Justus Collins Home
Backstory and Context
Born in Clayton, Alabama, Justus Collins began his career as the supervisor of the convict mine laborers, working for the Woodward Iron Company. Around 1887, he left Woodward as secretary of treasury and moved north to the new "smokeless coalfields" of West Virginia. Shortly after his arrival in West Virginia, he organized the Louisville Coal and Coke Company. Collins went on to open many companies, including the Collins Colliery, Whipple Mine and Greenbrier Coal and Coke. His iconic octagonal buildings were found at both the Collins Colliery and Whipple Mine where it now serves as a local landmark. After selling the Collins’ and Whipple mines to New River Company, he went on to organize the Superior Pocahontas Coal. In 1910, he pioneered the Winding Gulf Coalfields with Winding Gulf Colliery. By 1929, he consolidated all of his mining properties into Winding Gulf Colliery Companies. Despised by workers and feared by competition, Justus Collins used integration and diversity in mines as tools to prevent miners from unionizing.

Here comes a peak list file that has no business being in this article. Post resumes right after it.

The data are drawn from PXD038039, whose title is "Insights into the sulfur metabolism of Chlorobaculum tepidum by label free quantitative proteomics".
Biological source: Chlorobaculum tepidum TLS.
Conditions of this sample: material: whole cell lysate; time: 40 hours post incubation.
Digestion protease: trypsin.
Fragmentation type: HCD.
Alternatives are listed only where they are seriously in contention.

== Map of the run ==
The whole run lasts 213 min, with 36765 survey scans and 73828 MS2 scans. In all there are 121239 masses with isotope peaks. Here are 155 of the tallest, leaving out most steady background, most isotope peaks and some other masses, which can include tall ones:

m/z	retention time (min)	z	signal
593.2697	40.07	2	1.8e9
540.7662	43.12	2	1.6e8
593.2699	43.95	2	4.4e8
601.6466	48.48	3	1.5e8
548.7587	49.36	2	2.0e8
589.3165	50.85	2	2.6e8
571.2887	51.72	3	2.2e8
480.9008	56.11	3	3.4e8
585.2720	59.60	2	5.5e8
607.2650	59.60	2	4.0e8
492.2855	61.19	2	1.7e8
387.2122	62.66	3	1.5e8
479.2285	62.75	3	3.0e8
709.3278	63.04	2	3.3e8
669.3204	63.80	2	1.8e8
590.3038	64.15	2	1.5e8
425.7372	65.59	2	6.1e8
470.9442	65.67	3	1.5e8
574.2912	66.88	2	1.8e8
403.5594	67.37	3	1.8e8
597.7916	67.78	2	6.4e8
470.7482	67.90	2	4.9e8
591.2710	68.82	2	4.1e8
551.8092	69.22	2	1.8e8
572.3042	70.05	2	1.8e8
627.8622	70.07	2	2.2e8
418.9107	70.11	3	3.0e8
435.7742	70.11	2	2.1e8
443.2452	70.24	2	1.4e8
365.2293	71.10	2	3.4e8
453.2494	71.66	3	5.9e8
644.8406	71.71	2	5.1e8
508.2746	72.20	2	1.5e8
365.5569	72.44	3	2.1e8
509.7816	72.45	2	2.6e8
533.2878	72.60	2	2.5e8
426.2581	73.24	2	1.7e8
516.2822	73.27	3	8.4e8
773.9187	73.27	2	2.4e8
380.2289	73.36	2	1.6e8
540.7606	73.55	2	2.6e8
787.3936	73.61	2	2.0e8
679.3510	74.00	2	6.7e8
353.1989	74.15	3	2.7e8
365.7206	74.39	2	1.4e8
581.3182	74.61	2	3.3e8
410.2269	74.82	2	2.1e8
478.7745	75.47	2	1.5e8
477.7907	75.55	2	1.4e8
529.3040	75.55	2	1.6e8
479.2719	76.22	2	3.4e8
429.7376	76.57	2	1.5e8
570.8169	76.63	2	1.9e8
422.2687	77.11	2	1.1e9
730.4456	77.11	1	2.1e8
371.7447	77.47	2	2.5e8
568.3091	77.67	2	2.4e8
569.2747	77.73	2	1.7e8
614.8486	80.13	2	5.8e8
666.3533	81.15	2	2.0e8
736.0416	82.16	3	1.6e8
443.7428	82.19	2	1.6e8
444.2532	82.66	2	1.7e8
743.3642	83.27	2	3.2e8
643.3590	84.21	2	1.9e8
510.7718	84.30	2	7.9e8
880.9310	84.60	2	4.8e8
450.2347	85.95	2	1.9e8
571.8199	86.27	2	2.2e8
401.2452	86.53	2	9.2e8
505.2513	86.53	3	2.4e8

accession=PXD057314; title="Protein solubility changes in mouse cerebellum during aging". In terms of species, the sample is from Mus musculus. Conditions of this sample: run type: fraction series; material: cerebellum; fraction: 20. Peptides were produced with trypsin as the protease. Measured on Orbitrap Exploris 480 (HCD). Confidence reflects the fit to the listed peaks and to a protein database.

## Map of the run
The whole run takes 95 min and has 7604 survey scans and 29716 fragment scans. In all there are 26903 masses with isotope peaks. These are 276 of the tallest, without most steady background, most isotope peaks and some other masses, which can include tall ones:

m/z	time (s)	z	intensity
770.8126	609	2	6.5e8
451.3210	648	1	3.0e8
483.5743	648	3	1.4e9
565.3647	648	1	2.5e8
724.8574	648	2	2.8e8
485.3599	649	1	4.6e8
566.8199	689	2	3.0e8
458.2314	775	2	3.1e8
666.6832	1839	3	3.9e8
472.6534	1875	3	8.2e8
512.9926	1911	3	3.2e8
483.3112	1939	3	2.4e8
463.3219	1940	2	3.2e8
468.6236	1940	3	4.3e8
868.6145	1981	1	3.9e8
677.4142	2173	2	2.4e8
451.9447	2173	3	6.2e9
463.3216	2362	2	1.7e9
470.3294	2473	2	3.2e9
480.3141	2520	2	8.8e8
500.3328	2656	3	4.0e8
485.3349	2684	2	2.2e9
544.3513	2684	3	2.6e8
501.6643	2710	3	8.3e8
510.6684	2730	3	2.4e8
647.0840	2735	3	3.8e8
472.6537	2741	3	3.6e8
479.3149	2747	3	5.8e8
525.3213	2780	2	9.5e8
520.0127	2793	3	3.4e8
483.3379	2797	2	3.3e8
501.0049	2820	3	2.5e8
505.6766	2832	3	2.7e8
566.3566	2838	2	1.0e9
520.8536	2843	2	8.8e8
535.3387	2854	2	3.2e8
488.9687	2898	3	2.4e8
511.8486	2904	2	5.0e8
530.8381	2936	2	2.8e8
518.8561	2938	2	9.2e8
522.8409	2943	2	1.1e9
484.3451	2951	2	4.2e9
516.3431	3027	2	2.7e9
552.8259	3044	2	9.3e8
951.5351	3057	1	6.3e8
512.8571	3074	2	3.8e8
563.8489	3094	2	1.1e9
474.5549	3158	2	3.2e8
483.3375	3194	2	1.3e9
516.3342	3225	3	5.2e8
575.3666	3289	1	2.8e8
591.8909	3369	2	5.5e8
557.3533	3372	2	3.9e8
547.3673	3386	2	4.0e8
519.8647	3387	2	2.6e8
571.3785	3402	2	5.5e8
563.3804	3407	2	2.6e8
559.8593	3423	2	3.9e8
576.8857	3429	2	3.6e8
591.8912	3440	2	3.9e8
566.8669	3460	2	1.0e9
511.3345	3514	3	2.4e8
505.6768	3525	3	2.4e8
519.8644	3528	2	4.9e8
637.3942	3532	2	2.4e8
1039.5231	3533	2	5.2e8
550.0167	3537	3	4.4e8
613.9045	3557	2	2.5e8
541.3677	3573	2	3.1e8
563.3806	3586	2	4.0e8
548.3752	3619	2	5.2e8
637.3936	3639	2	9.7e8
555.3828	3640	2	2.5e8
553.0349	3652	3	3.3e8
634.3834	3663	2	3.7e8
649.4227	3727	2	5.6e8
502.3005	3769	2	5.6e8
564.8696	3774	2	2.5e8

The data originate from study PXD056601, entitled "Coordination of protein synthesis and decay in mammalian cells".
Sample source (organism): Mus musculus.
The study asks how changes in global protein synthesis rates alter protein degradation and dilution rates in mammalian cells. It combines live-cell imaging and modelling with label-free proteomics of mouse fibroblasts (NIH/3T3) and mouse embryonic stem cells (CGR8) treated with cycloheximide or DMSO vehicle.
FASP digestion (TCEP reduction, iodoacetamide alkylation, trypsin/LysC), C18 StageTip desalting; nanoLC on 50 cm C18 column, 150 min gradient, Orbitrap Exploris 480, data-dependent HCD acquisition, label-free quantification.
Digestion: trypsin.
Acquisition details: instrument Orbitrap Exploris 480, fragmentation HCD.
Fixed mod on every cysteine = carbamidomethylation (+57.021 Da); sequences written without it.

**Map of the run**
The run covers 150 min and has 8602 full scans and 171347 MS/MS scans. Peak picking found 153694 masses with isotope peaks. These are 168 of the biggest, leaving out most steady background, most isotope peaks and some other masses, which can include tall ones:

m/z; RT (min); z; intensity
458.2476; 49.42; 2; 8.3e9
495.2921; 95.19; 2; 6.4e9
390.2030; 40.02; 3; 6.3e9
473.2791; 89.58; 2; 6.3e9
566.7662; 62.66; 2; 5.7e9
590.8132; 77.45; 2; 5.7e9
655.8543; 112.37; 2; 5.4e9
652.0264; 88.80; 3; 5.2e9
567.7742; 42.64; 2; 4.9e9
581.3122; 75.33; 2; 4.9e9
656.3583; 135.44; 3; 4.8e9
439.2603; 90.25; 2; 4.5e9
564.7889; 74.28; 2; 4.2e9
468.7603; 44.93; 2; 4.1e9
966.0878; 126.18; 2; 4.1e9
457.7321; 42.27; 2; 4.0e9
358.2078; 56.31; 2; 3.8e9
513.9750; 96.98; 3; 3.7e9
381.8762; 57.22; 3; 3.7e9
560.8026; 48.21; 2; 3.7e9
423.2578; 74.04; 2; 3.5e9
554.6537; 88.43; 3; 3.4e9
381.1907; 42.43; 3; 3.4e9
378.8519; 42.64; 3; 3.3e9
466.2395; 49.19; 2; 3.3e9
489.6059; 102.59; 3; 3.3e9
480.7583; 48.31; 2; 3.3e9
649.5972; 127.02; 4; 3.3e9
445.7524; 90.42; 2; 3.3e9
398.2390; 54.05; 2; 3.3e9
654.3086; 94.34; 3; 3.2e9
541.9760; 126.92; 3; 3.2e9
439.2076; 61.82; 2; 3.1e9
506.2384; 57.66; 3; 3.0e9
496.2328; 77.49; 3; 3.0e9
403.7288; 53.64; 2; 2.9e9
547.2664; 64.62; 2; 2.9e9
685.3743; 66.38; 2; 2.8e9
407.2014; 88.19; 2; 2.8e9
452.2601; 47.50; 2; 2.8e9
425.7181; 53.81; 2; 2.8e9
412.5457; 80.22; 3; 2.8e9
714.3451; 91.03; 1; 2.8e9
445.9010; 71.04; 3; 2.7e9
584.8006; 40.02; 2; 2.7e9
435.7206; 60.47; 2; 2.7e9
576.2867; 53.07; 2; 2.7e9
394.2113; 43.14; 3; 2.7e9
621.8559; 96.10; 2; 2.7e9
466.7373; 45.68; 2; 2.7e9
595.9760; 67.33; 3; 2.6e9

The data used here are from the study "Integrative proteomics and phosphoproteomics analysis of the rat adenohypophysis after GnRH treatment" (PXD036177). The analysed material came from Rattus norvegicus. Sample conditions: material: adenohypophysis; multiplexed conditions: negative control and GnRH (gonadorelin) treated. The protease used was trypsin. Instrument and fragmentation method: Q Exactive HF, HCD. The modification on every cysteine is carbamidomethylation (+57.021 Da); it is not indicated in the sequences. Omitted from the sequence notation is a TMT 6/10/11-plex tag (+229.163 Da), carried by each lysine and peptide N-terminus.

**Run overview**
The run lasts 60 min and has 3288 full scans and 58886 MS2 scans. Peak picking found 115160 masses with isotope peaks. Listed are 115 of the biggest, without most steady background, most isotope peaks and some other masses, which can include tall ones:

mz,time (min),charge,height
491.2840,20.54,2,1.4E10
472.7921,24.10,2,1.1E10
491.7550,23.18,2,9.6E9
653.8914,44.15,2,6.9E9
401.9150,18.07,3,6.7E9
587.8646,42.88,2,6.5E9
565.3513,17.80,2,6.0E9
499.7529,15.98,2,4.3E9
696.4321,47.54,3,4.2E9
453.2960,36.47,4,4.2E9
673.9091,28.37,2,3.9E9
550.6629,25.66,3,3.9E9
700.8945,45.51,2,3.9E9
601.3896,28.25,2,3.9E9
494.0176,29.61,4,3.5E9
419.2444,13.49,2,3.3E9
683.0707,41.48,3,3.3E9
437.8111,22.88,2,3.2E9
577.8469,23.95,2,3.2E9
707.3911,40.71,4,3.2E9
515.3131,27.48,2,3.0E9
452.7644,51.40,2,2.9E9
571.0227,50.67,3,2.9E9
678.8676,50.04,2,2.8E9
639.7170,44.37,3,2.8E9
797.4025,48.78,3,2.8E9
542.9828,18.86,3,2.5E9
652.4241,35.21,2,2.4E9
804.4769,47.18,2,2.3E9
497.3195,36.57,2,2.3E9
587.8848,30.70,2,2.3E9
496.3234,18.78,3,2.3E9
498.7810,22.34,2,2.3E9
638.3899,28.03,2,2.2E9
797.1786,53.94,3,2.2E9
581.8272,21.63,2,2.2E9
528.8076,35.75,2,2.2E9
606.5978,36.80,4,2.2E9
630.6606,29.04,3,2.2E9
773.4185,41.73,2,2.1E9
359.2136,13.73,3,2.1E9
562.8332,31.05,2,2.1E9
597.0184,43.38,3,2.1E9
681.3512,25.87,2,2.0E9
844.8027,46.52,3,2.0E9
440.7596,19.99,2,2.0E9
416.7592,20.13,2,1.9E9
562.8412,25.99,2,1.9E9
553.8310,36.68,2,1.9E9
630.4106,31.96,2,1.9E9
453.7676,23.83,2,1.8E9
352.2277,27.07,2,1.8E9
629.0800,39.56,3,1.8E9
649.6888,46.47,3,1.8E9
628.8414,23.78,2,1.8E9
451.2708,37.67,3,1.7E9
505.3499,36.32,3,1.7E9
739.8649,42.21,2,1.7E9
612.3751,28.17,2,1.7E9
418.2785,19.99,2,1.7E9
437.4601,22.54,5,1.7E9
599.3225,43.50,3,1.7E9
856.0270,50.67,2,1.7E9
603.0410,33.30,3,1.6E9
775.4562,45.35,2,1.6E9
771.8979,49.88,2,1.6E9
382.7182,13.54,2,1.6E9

Justus Collins moved to Charleston, where his house has since become a local landmark. Built in 1897, the Queen Anne-style brick house is now owned by the Diocese of Wheeling-Charleston, and is part of the Downtown Charleston Historic District. The house was added to the National Register of Historic Places in 2006.